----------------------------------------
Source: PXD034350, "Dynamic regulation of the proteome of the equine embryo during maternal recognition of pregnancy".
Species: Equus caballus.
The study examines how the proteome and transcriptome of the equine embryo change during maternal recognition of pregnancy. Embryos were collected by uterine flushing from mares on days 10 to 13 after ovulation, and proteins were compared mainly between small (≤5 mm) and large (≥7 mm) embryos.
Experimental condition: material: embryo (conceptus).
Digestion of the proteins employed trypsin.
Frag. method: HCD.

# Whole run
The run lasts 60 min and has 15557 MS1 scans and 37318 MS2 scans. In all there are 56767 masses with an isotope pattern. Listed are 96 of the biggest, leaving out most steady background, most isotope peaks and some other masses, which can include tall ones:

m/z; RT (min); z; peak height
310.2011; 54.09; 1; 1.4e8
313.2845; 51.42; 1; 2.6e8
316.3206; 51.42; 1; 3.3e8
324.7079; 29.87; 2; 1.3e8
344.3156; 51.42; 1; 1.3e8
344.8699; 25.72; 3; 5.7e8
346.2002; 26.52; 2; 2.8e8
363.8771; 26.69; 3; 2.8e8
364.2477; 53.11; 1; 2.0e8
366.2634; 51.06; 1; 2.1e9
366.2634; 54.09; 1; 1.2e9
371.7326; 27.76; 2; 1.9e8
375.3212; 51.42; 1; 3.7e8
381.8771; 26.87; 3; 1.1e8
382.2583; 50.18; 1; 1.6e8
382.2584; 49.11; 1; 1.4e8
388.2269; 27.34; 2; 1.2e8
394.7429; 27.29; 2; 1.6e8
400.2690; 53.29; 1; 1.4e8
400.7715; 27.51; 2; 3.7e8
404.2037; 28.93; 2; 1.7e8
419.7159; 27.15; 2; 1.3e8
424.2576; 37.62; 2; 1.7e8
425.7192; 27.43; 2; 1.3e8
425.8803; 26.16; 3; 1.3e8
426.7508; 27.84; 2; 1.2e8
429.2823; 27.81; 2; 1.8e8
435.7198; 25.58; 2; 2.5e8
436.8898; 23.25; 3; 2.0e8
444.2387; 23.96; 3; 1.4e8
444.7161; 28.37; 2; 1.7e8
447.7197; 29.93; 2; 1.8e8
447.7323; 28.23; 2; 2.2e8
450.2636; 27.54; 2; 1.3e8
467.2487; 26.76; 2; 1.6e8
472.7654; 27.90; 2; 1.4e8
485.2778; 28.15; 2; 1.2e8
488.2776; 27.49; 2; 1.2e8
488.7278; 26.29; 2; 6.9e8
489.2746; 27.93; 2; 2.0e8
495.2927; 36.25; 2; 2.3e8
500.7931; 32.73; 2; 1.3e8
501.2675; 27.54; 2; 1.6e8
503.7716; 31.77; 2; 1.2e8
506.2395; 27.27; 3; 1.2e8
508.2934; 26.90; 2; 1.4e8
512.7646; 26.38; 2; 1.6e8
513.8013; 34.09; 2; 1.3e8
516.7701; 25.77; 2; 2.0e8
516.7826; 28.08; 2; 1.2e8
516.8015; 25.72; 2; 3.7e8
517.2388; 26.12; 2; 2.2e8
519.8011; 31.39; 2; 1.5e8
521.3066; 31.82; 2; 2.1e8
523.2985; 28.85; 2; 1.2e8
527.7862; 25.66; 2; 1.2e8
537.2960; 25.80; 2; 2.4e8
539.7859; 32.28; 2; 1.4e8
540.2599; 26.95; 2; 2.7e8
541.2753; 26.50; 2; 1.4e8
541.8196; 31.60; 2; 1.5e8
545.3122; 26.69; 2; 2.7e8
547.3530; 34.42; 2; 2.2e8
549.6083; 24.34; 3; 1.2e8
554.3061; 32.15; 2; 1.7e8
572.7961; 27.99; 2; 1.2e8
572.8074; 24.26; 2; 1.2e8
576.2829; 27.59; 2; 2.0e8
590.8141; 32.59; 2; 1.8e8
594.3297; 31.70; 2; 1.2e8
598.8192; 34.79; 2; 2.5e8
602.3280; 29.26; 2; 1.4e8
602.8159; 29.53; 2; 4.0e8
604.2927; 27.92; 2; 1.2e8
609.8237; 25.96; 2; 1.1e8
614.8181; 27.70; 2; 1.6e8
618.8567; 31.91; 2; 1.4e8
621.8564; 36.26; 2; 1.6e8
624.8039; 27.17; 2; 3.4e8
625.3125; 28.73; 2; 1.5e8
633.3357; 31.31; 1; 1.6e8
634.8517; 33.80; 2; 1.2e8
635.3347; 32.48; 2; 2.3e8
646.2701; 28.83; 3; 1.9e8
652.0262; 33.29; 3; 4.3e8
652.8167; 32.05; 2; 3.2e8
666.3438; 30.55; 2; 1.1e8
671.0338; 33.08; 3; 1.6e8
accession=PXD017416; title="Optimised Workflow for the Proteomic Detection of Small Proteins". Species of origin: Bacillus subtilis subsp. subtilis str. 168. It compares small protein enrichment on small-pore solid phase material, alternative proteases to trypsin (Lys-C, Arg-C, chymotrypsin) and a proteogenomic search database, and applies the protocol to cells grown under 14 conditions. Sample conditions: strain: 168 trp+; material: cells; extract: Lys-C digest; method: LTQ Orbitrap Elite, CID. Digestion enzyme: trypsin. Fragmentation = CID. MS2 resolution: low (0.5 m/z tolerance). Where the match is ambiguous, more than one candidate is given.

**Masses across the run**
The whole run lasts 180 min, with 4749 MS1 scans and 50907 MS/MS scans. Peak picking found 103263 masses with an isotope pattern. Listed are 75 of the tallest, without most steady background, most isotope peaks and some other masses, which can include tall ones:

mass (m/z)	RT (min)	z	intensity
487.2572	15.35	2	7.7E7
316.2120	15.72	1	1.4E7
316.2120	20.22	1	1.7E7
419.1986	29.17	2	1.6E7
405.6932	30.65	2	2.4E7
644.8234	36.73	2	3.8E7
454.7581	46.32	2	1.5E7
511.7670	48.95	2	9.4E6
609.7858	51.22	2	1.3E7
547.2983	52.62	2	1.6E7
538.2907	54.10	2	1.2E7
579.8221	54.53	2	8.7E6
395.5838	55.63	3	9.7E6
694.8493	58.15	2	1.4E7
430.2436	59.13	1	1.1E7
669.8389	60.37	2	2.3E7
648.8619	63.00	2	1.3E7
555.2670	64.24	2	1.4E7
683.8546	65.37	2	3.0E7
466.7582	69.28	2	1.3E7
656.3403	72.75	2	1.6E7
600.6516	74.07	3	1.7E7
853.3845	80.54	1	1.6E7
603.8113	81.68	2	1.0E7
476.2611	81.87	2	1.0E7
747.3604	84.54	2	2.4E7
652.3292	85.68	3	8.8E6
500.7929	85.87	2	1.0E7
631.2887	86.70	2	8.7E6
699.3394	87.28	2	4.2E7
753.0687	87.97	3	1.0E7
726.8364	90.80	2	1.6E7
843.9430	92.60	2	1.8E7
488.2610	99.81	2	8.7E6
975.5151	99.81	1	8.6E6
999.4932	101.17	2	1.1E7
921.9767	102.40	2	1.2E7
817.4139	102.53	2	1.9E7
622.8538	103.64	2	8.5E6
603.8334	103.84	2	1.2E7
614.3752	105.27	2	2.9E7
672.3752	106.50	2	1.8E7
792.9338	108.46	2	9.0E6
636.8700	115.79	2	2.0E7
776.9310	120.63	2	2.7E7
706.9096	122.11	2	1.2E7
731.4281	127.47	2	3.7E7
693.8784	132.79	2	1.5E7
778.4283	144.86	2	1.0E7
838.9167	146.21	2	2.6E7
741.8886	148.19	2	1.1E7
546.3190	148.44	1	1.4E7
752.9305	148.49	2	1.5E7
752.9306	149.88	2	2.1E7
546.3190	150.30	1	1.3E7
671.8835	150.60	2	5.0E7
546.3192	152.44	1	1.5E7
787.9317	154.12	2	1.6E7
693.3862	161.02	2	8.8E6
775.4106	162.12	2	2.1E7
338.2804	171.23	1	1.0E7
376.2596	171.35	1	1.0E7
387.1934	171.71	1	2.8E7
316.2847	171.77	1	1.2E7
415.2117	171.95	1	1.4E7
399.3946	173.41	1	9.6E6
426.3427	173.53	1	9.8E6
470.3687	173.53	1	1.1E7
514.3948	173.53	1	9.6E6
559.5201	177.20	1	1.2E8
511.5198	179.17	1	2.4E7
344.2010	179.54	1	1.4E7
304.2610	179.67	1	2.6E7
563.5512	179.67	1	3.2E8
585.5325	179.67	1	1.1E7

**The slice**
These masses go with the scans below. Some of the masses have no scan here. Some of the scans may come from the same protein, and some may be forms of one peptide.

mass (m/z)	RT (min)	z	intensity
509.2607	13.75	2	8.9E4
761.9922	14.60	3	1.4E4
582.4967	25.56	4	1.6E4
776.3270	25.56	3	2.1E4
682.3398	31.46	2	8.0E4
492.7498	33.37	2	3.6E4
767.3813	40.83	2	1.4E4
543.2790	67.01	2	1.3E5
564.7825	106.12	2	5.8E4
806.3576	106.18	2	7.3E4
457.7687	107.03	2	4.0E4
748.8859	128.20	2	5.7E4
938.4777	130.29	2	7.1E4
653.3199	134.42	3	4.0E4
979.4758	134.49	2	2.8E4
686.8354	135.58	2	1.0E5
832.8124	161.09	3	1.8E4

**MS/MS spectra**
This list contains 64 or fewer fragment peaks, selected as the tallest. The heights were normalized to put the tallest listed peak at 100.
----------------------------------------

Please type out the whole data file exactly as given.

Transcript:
Source: PXD034350, "Dynamic regulation of the proteome of the equine embryo during maternal recognition of pregnancy".
Species: Equus caballus.
The study examines how the proteome and transcriptome of the equine embryo change during maternal recognition of pregnancy. Embryos were collected by uterine flushing from mares on days 10 to 13 after ovulation, and proteins were compared mainly between small (≤5 mm) and large (≥7 mm) embryos.
Experimental condition: material: embryo (conceptus).
Digestion of the proteins employed trypsin.
Frag. method: HCD.

# Whole run
The run lasts 60 min and has 15557 MS1 scans and 37318 MS2 scans. In all there are 56767 masses with an isotope pattern. Listed are 96 of the biggest, leaving out most steady background, most isotope peaks and some other masses, which can include tall ones:

m/z; RT (min); z; peak height
310.2011; 54.09; 1; 1.4e8
313.2845; 51.42; 1; 2.6e8
316.3206; 51.42; 1; 3.3e8
324.7079; 29.87; 2; 1.3e8
344.3156; 51.42; 1; 1.3e8
344.8699; 25.72; 3; 5.7e8
346.2002; 26.52; 2; 2.8e8
363.8771; 26.69; 3; 2.8e8
364.2477; 53.11; 1; 2.0e8
366.2634; 51.06; 1; 2.1e9
366.2634; 54.09; 1; 1.2e9
371.7326; 27.76; 2; 1.9e8
375.3212; 51.42; 1; 3.7e8
381.8771; 26.87; 3; 1.1e8
382.2583; 50.18; 1; 1.6e8
382.2584; 49.11; 1; 1.4e8
388.2269; 27.34; 2; 1.2e8
394.7429; 27.29; 2; 1.6e8
400.2690; 53.29; 1; 1.4e8
400.7715; 27.51; 2; 3.7e8
404.2037; 28.93; 2; 1.7e8
419.7159; 27.15; 2; 1.3e8
424.2576; 37.62; 2; 1.7e8
425.7192; 27.43; 2; 1.3e8
425.8803; 26.16; 3; 1.3e8
426.7508; 27.84; 2; 1.2e8
429.2823; 27.81; 2; 1.8e8
435.7198; 25.58; 2; 2.5e8
436.8898; 23.25; 3; 2.0e8
444.2387; 23.96; 3; 1.4e8
444.7161; 28.37; 2; 1.7e8
447.7197; 29.93; 2; 1.8e8
447.7323; 28.23; 2; 2.2e8
450.2636; 27.54; 2; 1.3e8
467.2487; 26.76; 2; 1.6e8
472.7654; 27.90; 2; 1.4e8
485.2778; 28.15; 2; 1.2e8
488.2776; 27.49; 2; 1.2e8
488.7278; 26.29; 2; 6.9e8
489.2746; 27.93; 2; 2.0e8
495.2927; 36.25; 2; 2.3e8
500.7931; 32.73; 2; 1.3e8
501.2675; 27.54; 2; 1.6e8
503.7716; 31.77; 2; 1.2e8
506.2395; 27.27; 3; 1.2e8
508.2934; 26.90; 2; 1.4e8
512.7646; 26.38; 2; 1.6e8
513.8013; 34.09; 2; 1.3e8
516.7701; 25.77; 2; 2.0e8
516.7826; 28.08; 2; 1.2e8
516.8015; 25.72; 2; 3.7e8
517.2388; 26.12; 2; 2.2e8
519.8011; 31.39; 2; 1.5e8
521.3066; 31.82; 2; 2.1e8
523.2985; 28.85; 2; 1.2e8
527.7862; 25.66; 2; 1.2e8
537.2960; 25.80; 2; 2.4e8
539.7859; 32.28; 2; 1.4e8
540.2599; 26.95; 2; 2.7e8
541.2753; 26.50; 2; 1.4e8
541.8196; 31.60; 2; 1.5e8
545.3122; 26.69; 2; 2.7e8
547.3530; 34.42; 2; 2.2e8
549.6083; 24.34; 3; 1.2e8
554.3061; 32.15; 2; 1.7e8
572.7961; 27.99; 2; 1.2e8
572.8074; 24.26; 2; 1.2e8
576.2829; 27.59; 2; 2.0e8
590.8141; 32.59; 2; 1.8e8
594.3297; 31.70; 2; 1.2e8
598.8192; 34.79; 2; 2.5e8
602.3280; 29.26; 2; 1.4e8
602.8159; 29.53; 2; 4.0e8
604.2927; 27.92; 2; 1.2e8
609.8237; 25.96; 2; 1.1e8
614.8181; 27.70; 2; 1.6e8
618.8567; 31.91; 2; 1.4e8
621.8564; 36.26; 2; 1.6e8
624.8039; 27.17; 2; 3.4e8
625.3125; 28.73; 2; 1.5e8
633.3357; 31.31; 1; 1.6e8
634.8517; 33.80; 2; 1.2e8
635.3347; 32.48; 2; 2.3e8
646.2701; 28.83; 3; 1.9e8
652.0262; 33.29; 3; 4.3e8
652.8167; 32.05; 2; 3.2e8
666.3438; 30.55; 2; 1.1e8
671.0338; 33.08; 3; 1.6e8
accession=PXD017416; title="Optimised Workflow for the Proteomic Detection of Small Proteins". Species of origin: Bacillus subtilis subsp. subtilis str. 168. It compares small protein enrichment on small-pore solid phase material, alternative proteases to trypsin (Lys-C, Arg-C, chymotrypsin) and a proteogenomic search database, and applies the protocol to cells grown under 14 conditions. Sample conditions: strain: 168 trp+; material: cells; extract: Lys-C digest; method: LTQ Orbitrap Elite, CID. Digestion enzyme: trypsin. Fragmentation = CID. MS2 resolution: low (0.5 m/z tolerance). Where the match is ambiguous, more than one candidate is given.

**Masses across the run**
The whole run lasts 180 min, with 4749 MS1 scans and 50907 MS/MS scans. Peak picking found 103263 masses with an isotope pattern. Listed are 75 of the tallest, without most steady background, most isotope peaks and some other masses, which can include tall ones:

mass (m/z)	RT (min)	z	intensity
487.2572	15.35	2	7.7E7
316.2120	15.72	1	1.4E7
316.2120	20.22	1	1.7E7
419.1986	29.17	2	1.6E7
405.6932	30.65	2	2.4E7
644.8234	36.73	2	3.8E7
454.7581	46.32	2	1.5E7
511.7670	48.95	2	9.4E6
609.7858	51.22	2	1.3E7
547.2983	52.62	2	1.6E7
538.2907	54.10	2	1.2E7
579.8221	54.53	2	8.7E6
395.5838	55.63	3	9.7E6
694.8493	58.15	2	1.4E7
430.2436	59.13	1	1.1E7
669.8389	60.37	2	2.3E7
648.8619	63.00	2	1.3E7
555.2670	64.24	2	1.4E7
683.8546	65.37	2	3.0E7
466.7582	69.28	2	1.3E7
656.3403	72.75	2	1.6E7
600.6516	74.07	3	1.7E7
853.3845	80.54	1	1.6E7
603.8113	81.68	2	1.0E7
476.2611	81.87	2	1.0E7
747.3604	84.54	2	2.4E7
652.3292	85.68	3	8.8E6
500.7929	85.87	2	1.0E7
631.2887	86.70	2	8.7E6
699.3394	87.28	2	4.2E7
753.0687	87.97	3	1.0E7
726.8364	90.80	2	1.6E7
843.9430	92.60	2	1.8E7
488.2610	99.81	2	8.7E6
975.5151	99.81	1	8.6E6
999.4932	101.17	2	1.1E7
921.9767	102.40	2	1.2E7
817.4139	102.53	2	1.9E7
622.8538	103.64	2	8.5E6
603.8334	103.84	2	1.2E7
614.3752	105.27	2	2.9E7
672.3752	106.50	2	1.8E7
792.9338	108.46	2	9.0E6
636.8700	115.79	2	2.0E7
776.9310	120.63	2	2.7E7
706.9096	122.11	2	1.2E7
731.4281	127.47	2	3.7E7
693.8784	132.79	2	1.5E7
778.4283	144.86	2	1.0E7
838.9167	146.21	2	2.6E7
741.8886	148.19	2	1.1E7
546.3190	148.44	1	1.4E7
752.9305	148.49	2	1.5E7
752.9306	149.88	2	2.1E7
546.3190	150.30	1	1.3E7
671.8835	150.60	2	5.0E7
546.3192	152.44	1	1.5E7
787.9317	154.12	2	1.6E7
693.3862	161.02	2	8.8E6
775.4106	162.12	2	2.1E7
338.2804	171.23	1	1.0E7
376.2596	171.35	1	1.0E7
387.1934	171.71	1	2.8E7
316.2847	171.77	1	1.2E7
415.2117	171.95	1	1.4E7
399.3946	173.41	1	9.6E6
426.3427	173.53	1	9.8E6
470.3687	173.53	1	1.1E7
514.3948	173.53	1	9.6E6
559.5201	177.20	1	1.2E8
511.5198	179.17	1	2.4E7
344.2010	179.54	1	1.4E7
304.2610	179.67	1	2.6E7
563.5512	179.67	1	3.2E8
585.5325	179.67	1	1.1E7

**The slice**
These masses go with the scans below. Some of the masses have no scan here. Some of the scans may come from the same protein, and some may be forms of one peptide.

mass (m/z)	RT (min)	z	intensity
509.2607	13.75	2	8.9E4
761.9922	14.60	3	1.4E4
582.4967	25.56	4	1.6E4
776.3270	25.56	3	2.1E4
682.3398	31.46	2	8.0E4
492.7498	33.37	2	3.6E4
767.3813	40.83	2	1.4E4
543.2790	67.01	2	1.3E5
564.7825	106.12	2	5.8E4
806.3576	106.18	2	7.3E4
457.7687	107.03	2	4.0E4
748.8859	128.20	2	5.7E4
938.4777	130.29	2	7.1E4
653.3199	134.42	3	4.0E4
979.4758	134.49	2	2.8E4
686.8354	135.58	2	1.0E5
832.8124	161.09	3	1.8E4

**MS/MS spectra**
This list contains 64 or fewer fragment peaks, selected as the tallest. The heights were normalized to put the tallest listed peak at 100.